Of rights and freedom
Felix Horn is a senior researcher for Human Rights Watch, particularly concerning Ethiopia and Eritrea. For years, Felix has been dealing with reporting and documenting issues of human rights in Ethiopia. At the front of every report concerning human rights violations and abuses, his report was receiving a mixed response where Ethiopian government and its supporters have been criticizing for lack of credibility while others have been using the same report to scrutinize and criticize the government. Based in Ottawa, Canada, Felix has been conducting his research for years. The last time he was allowed to visit Ethiopia was eight years ago where it was the last time that he was granted a visa. After a one year effort to get an entry visa to Ethiopia, he was finally allowed by the government to visit Ethiopia. In the middle of his week-long stay in Ethiopia, Dawit Endeshaw and Samuel Getachew of The Reporter caught up with Felix Horn to discuss human rights and other pertinent issues in Ethiopia. Excerpts:
The Reporter: The last time you were in Ethiopia was eight years ago. What are the kinds of changes that you are beginning to see from afar and within Ethiopia?
Felix Horn: The changes, since even two years ago, are dramatic. There have been a number of significant reforms; most of the changes are what domestic and international human rights organizations asked for. They have been implemented or pledged to be implemented. That is a significant change; there are no many countries in the world with such dramatic turn round.
The release of so many political prisoners and peace deal with so many previously banned political groups is a radical transformation. I mean being in Addis for the first time in eight years; you can just feel the difference. There is indeed a different feeling here than I remember eight years ago. People seem to be much more open to speak to groups like Human Rights Watch (HRW). It is quite striking.
At the same time there are a lot of problems. A lot of things seem to be very concerning which can jeopardize the reform trajectory.
HRW has been active in exposing alleged human rights violations in Ethiopia. But the thing is there is also a fair criticism against how you were conducting your task. For instance, some would say you guys are just based in some office in Europe or the US and release a report which your critics always labeled as being not credible and untrustworthy. So how do you respond to such accusations?
It is a fact that the government had put limitations on domestic civil societies and media. What people would tell me in private, repeatedly; they could not say it in public. You know the government took various steps to suppress expression of opinions inside this country. So those few people who could publically speak about Ethiopia’s human rights situation were those who reside outside the country.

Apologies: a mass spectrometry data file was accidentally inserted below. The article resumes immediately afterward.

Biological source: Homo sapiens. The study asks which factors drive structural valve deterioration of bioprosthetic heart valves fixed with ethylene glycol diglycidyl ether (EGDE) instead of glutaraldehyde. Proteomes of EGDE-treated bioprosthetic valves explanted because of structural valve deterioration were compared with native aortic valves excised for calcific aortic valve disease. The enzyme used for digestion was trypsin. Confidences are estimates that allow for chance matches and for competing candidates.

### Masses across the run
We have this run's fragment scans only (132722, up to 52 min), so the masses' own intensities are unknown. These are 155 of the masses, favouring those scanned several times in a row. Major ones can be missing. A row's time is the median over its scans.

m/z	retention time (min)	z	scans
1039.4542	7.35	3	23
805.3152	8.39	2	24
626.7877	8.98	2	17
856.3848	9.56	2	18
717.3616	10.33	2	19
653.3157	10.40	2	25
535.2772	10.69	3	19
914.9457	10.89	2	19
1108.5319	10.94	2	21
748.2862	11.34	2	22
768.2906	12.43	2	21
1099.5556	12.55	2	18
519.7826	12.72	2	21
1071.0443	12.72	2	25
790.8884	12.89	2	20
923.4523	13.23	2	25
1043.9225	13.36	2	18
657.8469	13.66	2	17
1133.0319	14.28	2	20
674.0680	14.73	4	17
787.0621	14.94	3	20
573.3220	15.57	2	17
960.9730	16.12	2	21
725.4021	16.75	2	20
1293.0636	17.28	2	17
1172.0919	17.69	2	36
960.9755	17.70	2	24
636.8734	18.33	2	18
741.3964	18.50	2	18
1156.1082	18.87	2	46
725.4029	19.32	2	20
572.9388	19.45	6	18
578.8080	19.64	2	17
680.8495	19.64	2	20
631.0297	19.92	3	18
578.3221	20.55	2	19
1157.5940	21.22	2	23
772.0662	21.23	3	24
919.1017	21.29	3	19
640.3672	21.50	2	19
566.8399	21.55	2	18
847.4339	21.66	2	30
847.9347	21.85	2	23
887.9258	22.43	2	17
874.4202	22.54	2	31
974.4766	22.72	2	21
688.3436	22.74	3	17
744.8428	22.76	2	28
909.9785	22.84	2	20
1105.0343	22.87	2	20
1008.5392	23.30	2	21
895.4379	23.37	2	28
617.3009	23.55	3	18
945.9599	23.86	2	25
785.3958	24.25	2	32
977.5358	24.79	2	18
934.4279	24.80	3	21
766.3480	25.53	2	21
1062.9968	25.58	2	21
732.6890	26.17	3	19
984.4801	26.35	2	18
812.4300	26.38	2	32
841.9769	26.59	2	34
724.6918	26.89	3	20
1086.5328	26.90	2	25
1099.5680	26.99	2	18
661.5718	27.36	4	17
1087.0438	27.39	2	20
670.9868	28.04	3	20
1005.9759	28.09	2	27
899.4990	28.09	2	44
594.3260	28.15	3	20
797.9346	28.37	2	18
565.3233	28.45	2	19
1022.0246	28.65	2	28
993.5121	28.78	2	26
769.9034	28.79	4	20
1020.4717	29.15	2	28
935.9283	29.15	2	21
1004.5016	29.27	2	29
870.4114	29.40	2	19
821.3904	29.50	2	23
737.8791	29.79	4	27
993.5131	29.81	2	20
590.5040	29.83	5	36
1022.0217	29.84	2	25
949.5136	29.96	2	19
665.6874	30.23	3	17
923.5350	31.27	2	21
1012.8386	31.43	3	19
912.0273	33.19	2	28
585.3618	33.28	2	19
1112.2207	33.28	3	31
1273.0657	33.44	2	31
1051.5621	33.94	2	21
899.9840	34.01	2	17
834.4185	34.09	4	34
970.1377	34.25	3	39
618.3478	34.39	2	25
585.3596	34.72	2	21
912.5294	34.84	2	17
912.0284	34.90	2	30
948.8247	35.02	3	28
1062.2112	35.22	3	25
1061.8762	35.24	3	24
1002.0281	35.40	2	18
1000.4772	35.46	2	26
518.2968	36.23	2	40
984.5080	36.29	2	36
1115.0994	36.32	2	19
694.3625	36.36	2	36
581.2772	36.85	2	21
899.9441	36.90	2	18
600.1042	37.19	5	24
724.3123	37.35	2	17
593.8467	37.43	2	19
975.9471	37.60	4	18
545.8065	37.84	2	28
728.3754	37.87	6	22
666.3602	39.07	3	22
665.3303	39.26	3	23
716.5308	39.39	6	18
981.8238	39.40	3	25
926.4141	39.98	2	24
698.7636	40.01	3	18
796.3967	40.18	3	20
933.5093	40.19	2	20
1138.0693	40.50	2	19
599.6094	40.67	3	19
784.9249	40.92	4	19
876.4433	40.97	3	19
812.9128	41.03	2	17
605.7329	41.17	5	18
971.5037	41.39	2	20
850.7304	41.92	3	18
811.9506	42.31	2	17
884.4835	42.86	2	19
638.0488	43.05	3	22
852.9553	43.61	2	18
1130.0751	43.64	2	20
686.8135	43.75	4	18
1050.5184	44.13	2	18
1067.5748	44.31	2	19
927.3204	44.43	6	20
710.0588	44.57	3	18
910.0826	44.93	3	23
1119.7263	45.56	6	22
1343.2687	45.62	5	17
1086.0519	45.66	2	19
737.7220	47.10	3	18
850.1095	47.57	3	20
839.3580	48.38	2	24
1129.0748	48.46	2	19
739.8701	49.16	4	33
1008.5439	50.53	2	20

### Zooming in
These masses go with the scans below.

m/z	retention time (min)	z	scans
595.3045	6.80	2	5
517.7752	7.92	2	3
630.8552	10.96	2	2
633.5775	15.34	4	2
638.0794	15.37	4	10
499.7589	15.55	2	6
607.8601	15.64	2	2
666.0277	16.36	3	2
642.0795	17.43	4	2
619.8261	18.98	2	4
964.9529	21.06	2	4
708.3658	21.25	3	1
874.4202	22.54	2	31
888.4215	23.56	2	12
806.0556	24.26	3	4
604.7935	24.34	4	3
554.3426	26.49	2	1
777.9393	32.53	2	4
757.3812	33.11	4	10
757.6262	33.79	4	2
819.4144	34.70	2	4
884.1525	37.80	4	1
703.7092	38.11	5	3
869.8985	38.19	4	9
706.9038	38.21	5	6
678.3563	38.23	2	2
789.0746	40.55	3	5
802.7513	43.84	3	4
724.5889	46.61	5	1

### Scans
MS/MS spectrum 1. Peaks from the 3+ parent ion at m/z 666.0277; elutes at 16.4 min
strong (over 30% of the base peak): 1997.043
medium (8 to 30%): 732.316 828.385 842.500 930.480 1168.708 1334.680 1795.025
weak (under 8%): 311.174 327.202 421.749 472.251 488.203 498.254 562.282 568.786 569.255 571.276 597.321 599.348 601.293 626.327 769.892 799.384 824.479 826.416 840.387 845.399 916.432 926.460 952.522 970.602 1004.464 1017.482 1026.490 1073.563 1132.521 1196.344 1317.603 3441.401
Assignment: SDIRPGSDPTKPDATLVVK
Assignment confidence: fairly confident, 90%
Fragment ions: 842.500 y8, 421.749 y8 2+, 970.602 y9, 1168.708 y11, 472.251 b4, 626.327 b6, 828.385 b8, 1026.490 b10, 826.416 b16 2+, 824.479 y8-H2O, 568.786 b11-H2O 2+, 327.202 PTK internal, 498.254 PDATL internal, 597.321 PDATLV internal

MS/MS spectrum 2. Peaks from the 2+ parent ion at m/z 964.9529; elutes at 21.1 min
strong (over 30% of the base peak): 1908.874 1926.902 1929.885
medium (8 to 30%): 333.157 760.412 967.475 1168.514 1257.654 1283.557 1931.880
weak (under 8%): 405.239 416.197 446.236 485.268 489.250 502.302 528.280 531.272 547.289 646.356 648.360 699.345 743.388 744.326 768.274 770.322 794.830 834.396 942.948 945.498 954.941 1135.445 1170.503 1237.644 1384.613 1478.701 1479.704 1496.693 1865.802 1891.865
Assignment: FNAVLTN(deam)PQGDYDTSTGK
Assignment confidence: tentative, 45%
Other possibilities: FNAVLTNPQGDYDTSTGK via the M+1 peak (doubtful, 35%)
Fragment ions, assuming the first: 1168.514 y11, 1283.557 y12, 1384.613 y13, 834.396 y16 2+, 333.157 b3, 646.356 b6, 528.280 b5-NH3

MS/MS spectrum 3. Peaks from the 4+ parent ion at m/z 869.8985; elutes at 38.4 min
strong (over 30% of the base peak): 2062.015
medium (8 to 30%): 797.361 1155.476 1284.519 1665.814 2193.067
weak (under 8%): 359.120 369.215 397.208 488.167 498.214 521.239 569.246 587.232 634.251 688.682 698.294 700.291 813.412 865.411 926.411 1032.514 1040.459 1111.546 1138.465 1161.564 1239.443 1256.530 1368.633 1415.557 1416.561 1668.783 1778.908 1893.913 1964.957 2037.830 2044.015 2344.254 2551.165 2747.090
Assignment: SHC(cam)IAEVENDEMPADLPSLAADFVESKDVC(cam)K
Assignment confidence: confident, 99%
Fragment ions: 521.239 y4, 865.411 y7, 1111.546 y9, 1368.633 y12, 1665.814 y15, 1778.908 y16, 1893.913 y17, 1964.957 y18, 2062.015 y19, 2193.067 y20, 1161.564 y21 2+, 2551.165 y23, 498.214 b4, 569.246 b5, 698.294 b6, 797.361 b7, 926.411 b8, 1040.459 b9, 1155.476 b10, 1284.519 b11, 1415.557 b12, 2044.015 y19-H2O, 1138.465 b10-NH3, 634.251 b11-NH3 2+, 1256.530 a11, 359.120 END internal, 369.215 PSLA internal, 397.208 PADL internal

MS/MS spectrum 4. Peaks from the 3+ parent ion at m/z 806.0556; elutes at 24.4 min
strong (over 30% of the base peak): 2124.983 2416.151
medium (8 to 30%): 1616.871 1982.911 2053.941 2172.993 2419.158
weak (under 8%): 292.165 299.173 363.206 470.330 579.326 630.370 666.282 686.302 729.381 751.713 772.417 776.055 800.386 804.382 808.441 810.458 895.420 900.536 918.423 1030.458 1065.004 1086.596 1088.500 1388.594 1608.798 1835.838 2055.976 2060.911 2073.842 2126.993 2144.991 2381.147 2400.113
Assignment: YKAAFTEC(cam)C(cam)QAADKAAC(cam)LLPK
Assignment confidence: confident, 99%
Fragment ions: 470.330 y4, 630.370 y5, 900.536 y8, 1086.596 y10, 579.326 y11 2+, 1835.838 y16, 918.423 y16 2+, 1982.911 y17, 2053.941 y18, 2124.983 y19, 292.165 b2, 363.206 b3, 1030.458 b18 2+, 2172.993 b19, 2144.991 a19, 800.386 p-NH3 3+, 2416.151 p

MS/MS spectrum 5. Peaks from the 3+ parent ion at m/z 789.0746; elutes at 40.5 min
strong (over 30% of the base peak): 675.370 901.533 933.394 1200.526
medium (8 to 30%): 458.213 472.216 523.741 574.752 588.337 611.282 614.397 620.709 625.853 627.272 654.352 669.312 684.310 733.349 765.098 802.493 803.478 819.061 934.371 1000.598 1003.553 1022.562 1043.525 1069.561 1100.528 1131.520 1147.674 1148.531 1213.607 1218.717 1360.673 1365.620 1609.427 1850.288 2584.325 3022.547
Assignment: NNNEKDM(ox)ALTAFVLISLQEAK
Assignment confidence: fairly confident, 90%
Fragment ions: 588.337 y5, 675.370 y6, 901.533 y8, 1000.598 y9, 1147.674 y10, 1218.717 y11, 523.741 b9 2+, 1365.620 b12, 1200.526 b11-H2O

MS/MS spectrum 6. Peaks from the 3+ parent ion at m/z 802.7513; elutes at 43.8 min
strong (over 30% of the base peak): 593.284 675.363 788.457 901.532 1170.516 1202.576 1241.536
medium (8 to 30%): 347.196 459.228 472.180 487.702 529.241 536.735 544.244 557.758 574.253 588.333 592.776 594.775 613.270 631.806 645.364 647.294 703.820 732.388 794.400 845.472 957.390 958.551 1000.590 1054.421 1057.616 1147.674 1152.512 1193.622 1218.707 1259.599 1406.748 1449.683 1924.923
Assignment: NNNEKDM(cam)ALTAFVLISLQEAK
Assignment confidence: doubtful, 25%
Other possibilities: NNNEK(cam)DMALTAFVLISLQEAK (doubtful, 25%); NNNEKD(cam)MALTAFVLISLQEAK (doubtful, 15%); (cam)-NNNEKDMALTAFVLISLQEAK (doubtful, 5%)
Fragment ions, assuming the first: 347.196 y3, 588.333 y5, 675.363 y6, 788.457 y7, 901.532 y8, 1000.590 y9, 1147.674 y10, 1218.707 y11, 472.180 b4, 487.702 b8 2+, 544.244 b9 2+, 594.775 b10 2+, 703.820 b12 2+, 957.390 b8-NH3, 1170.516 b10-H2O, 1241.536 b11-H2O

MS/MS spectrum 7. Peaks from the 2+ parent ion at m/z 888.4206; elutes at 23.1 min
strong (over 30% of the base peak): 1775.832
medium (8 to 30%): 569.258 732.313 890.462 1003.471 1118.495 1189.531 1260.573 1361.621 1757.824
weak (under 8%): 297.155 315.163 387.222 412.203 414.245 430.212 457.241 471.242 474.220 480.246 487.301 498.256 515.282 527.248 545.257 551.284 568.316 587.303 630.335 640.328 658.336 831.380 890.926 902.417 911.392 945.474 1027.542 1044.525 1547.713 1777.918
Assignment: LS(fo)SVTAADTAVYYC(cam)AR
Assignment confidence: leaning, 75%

But still it wasn’t difficult to communicate with those people who are also inside the country. There are lots of encrypted technologies that you can use to communicate with others. Particularly, over the past couple of years, we have been able communicate with people on the ground. We have extensive networks of contacts throughout the country. There are thousands of Ethiopians who suffer different human rights abuses in various directions and once they cross the boarders they are willing to share their experiences and perspectives. Not just for victims but also perpetrators. I mean, I have always been surprised that how many federal police officers, lower level security officials and members of the federal military that were willing to speak openly to HRW about the abuses they were involved in.
So it would be more difficult if we were in the country. But the type of abuses we documented and reported on; you can still get that information through different means. However, what is missing from the reporting of over the last few years is the perspective of the government. They denied themselves the opportunity to explain what they are doing to deal with the human rights violations we documented. They also denied themselves the opportunity to address it before it became public. So for our reporting anywhere in the world, we give governments the chance to take action.
For instance, if you take the report we released in June, 2018 regarding Jail Ogaden (Somali Regional State), we had the opportunity to meet with the government ahead of time. They could have taken the steps they have actually taken (closing the jail in Ogaden and the arrest of Abdi Illey) before the report came out. So they really denied themselves a lot of opportunities.
All our reports are based on very detailed and in-depth interviews. They are not just artificial quick discussions.
You had difficulties previously in terms finding people who can co-author your research within Ethiopia. So, in general, is it becoming easier to do your research in Ethiopia after the new government of Prime Minister Abiy Ahmed (PhD) came to power? And is the new government becoming more open?
We hope that it will be easier for HRW researchers to access Ethiopia now that there is a new government. It took HRW more than year to acquire entry visa. It is not clear why that happened. On the other hand, the discussion we had with the government and Ethiopian embassies aboard was really positive. It is a completely different tone than it was before Prime Minister Abiy took power. But as I said it has been difficult to get a visa.